TCFD Briefing NoteArticle
The Task Force on Climate-related Disclosures (TCFD) published recommendations for voluntary climate-related financial disclosures in 2017. These recommendations aim to make such disclosures consistent, comparable, reliable, clear, and efficient. Improved information would help investors, lenders, and insurance underwriters appropriately assess and price climate-related opportunities and risks.
The TCFD recommendations are gaining traction among investors as governments and companies grapple with the message of urgency from last year’s Intergovernmental Panel on Climate Change (IPCC)’s 1.5°C report. Investors are asking more questions about companies’ climate change governance, strategy, risk management, and metrics and targets. This short briefing paper will help you understand what the TCFD recommendations are, their benefits, and how you can prepare to respond to questions from investors and other stakeholders.
The Book Chain Project (BCP) have finally released their Design Guide to the public.
After researching design processes, collecting data on every stage of the supply chain, and interviewing publishers and suppliers, BCP are sharing this guide to help inform all actors in the design process about the environmental and social impacts of different materials and processes that can go into making a book.
The purpose of the Design Guide is not to tell readers which materials and processes they should or should not use – the purpose is simply to give everyone at all stages of the design process the tools they need to further understand the impact of each material and process in order to make informed choices about the spec of their publication.
The Book Chain Project is a collaborative initiative run by Carnstone, involving 28 leading book and journal publishers, over 400 print suppliers and more than 300 paper manufacturers. The publishers participating in the Book Chain Project have one common aspiration – to make informed buying decisions and minimise the impact their books have on the environment, as well as those who manufacture or read their books. 📚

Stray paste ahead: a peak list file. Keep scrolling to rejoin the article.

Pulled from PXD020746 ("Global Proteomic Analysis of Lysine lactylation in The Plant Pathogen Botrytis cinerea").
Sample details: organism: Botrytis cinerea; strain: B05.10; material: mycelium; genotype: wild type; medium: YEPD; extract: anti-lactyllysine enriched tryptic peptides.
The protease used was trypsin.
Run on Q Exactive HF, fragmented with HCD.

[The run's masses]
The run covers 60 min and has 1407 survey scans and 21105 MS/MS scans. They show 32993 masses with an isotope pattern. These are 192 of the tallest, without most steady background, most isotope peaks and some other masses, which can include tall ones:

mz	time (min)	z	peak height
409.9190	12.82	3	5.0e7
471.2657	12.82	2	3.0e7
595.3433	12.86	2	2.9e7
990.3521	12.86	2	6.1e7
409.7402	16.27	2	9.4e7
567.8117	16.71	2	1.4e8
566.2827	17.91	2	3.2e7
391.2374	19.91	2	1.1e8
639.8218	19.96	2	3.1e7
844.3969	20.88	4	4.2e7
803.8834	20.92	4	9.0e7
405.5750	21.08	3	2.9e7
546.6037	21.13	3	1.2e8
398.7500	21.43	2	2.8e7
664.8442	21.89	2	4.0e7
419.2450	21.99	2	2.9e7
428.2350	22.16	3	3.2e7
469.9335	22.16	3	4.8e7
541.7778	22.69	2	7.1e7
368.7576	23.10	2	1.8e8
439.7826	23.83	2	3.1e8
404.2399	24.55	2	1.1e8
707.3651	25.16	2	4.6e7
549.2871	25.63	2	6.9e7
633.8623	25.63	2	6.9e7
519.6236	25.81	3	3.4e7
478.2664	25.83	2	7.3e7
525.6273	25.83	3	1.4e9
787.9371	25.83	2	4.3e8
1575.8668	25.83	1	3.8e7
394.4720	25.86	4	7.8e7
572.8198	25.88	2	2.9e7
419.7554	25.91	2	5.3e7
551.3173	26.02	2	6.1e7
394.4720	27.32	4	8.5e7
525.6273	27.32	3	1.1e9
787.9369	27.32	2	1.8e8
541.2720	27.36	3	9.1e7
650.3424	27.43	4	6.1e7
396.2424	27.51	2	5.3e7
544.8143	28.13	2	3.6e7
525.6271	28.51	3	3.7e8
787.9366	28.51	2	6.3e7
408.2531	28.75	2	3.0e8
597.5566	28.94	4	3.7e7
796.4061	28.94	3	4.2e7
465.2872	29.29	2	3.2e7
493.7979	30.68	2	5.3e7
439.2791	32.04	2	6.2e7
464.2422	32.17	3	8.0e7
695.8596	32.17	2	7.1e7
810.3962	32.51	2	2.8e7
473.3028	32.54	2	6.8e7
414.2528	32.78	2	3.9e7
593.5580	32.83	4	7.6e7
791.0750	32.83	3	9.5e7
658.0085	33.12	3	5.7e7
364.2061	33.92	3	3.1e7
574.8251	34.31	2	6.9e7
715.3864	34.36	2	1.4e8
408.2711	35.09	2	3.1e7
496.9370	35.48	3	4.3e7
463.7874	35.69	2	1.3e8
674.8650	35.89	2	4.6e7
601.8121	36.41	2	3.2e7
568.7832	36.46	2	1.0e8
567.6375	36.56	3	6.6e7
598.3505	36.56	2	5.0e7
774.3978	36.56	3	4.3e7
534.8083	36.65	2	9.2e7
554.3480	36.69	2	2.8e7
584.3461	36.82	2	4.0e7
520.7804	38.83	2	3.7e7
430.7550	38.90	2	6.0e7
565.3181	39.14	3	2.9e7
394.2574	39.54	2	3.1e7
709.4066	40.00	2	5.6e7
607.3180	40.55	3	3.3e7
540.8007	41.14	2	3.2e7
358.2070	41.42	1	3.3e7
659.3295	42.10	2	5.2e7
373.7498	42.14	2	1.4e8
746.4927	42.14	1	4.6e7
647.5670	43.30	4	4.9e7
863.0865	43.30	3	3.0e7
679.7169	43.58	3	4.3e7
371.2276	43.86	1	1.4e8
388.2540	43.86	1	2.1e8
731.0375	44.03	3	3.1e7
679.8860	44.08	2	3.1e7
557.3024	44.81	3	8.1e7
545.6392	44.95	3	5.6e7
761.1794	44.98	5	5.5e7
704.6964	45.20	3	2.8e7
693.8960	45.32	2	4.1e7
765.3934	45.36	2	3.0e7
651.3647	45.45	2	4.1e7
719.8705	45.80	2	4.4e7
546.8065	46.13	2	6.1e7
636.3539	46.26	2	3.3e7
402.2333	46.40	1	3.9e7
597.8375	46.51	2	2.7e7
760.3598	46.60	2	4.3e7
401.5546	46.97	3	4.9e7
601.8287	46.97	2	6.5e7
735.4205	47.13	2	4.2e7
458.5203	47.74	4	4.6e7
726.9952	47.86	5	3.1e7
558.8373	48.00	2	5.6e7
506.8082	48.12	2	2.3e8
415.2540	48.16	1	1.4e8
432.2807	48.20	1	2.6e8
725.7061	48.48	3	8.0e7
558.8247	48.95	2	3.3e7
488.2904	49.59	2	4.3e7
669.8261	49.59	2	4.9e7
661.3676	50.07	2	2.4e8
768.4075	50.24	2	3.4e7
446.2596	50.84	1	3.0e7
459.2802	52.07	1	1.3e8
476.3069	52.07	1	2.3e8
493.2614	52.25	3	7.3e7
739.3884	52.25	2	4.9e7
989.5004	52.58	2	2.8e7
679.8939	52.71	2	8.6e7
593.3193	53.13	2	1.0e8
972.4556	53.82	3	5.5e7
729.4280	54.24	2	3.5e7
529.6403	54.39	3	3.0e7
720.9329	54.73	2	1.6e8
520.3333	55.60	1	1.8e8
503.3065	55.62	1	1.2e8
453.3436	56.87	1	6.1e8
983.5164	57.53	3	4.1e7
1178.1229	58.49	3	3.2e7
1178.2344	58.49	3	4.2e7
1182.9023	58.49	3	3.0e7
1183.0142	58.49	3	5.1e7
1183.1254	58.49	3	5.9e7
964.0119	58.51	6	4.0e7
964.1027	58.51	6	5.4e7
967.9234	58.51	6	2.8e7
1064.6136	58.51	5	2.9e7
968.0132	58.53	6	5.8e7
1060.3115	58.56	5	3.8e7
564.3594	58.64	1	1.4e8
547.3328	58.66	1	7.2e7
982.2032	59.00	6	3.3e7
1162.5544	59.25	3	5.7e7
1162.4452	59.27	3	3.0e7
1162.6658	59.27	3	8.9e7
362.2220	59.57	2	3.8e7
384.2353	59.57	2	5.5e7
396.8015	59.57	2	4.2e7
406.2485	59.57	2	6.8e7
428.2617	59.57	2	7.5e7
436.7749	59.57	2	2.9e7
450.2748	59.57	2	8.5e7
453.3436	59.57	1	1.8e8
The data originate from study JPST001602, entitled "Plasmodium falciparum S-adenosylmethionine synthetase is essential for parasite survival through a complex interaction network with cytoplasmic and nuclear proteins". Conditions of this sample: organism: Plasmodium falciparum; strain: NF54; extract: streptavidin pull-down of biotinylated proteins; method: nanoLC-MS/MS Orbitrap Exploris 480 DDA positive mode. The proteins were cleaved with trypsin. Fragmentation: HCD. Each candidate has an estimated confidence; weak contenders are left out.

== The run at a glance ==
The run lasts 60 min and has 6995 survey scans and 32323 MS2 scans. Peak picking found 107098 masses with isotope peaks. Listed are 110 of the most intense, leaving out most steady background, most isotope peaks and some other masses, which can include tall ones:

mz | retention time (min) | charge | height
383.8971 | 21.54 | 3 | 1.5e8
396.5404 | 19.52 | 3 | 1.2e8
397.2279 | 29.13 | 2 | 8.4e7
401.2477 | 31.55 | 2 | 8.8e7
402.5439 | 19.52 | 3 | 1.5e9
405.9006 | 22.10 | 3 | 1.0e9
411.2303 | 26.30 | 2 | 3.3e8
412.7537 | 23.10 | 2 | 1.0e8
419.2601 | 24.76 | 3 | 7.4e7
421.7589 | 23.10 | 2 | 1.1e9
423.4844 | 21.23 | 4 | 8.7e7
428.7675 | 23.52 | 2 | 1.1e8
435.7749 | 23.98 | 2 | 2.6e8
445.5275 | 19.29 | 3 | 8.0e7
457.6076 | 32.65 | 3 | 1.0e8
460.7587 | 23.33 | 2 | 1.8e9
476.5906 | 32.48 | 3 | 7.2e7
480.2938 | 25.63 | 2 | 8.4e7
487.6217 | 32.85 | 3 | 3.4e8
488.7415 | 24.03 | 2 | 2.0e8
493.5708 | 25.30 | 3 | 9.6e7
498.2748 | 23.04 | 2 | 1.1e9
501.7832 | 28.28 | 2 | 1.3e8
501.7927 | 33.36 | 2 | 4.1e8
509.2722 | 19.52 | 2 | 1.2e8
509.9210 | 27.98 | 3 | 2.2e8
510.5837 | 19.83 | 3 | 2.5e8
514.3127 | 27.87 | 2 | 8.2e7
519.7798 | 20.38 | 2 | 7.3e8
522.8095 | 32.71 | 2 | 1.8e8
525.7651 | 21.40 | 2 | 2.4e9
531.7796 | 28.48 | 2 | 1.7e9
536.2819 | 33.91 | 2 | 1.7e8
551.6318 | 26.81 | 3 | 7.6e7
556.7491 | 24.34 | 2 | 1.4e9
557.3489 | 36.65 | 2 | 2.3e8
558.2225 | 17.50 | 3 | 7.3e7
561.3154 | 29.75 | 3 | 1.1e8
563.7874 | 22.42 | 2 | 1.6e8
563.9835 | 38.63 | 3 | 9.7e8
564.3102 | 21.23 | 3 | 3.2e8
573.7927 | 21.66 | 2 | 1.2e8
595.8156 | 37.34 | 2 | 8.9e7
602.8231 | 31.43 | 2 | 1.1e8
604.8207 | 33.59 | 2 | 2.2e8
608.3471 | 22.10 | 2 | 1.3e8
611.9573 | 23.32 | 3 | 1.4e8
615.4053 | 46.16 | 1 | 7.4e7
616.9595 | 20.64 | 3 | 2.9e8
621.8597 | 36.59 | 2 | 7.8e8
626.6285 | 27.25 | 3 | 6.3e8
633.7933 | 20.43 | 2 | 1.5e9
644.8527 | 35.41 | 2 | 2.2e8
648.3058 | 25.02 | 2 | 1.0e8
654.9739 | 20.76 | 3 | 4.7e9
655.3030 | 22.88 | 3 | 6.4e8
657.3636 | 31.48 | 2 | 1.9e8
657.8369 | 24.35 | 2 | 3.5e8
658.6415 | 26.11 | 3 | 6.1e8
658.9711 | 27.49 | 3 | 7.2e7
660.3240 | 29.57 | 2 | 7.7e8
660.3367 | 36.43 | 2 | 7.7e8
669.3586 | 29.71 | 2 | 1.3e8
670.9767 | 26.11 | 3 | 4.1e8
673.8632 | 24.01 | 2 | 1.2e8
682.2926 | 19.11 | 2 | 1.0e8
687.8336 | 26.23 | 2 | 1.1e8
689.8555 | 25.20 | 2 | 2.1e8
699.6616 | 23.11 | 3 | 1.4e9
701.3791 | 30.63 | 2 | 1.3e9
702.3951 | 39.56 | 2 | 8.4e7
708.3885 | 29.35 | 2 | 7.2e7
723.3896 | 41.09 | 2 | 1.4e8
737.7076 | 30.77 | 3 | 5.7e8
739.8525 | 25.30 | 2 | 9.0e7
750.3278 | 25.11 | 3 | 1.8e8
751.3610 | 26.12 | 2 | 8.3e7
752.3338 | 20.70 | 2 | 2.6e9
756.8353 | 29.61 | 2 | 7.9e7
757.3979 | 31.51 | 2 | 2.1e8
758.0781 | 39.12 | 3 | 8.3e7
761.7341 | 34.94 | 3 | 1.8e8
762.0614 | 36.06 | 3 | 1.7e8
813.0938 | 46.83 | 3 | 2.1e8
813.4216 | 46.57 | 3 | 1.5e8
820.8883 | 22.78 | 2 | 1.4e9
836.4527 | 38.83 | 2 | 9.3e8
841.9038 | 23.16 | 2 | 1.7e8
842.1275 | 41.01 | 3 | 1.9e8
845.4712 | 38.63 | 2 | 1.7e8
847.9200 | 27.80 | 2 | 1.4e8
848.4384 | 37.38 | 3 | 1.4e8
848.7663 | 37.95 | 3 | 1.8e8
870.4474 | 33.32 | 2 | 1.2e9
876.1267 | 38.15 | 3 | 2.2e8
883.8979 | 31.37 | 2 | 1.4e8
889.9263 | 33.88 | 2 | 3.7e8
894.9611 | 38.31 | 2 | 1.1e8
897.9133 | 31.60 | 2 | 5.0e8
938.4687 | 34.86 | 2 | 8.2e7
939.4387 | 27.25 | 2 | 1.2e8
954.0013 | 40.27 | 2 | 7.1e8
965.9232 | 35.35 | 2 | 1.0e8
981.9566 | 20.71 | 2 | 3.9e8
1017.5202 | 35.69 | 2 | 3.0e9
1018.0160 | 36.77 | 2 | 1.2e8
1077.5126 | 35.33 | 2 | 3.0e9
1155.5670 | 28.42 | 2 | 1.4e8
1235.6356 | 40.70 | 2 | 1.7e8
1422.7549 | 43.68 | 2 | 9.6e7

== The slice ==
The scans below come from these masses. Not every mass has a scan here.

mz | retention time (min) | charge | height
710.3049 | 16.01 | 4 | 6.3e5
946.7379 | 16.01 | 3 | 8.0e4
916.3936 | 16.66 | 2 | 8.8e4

As COP26 starts, the Responsible Media Forum (RMF) have published a summary of the progress the Media Climate Pact signatories have made on:
- Setting science-based targets to reach net zero as early as possible and 2050 at the latest
- Driving climate-friendly lifestyles through content
"The efforts of 7 leading media companies to reduce their emissions and drive behaviour change towards climate-friendly lifestyles through content are encouraging. Systematically putting climate at the heart of editorial & creative decisions would have been unthinkable 5 years ago."
Carbon Trust white paper Report
The Carbon Trust have released a white paper on the carbon impact of video streaming. This publication is an important milestone for DIMPACT, a collaborative project run by Carnstone with the University of Bristol to help the digital media industry map and manage its carbon impacts.
The study estimates the average carbon footprint in Europe per hour of video streaming is approximately 55gCO2e, equivalent to boiling an average electric kettle three times.
It also shows that the viewing devices are responsible for the largest part of the overall carbon footprint. For example, the footprint of watching on a 50-inch TV is shown to be roughly 4.5 times that of watching on a laptop, and roughly 90 times that of watching on a smartphone.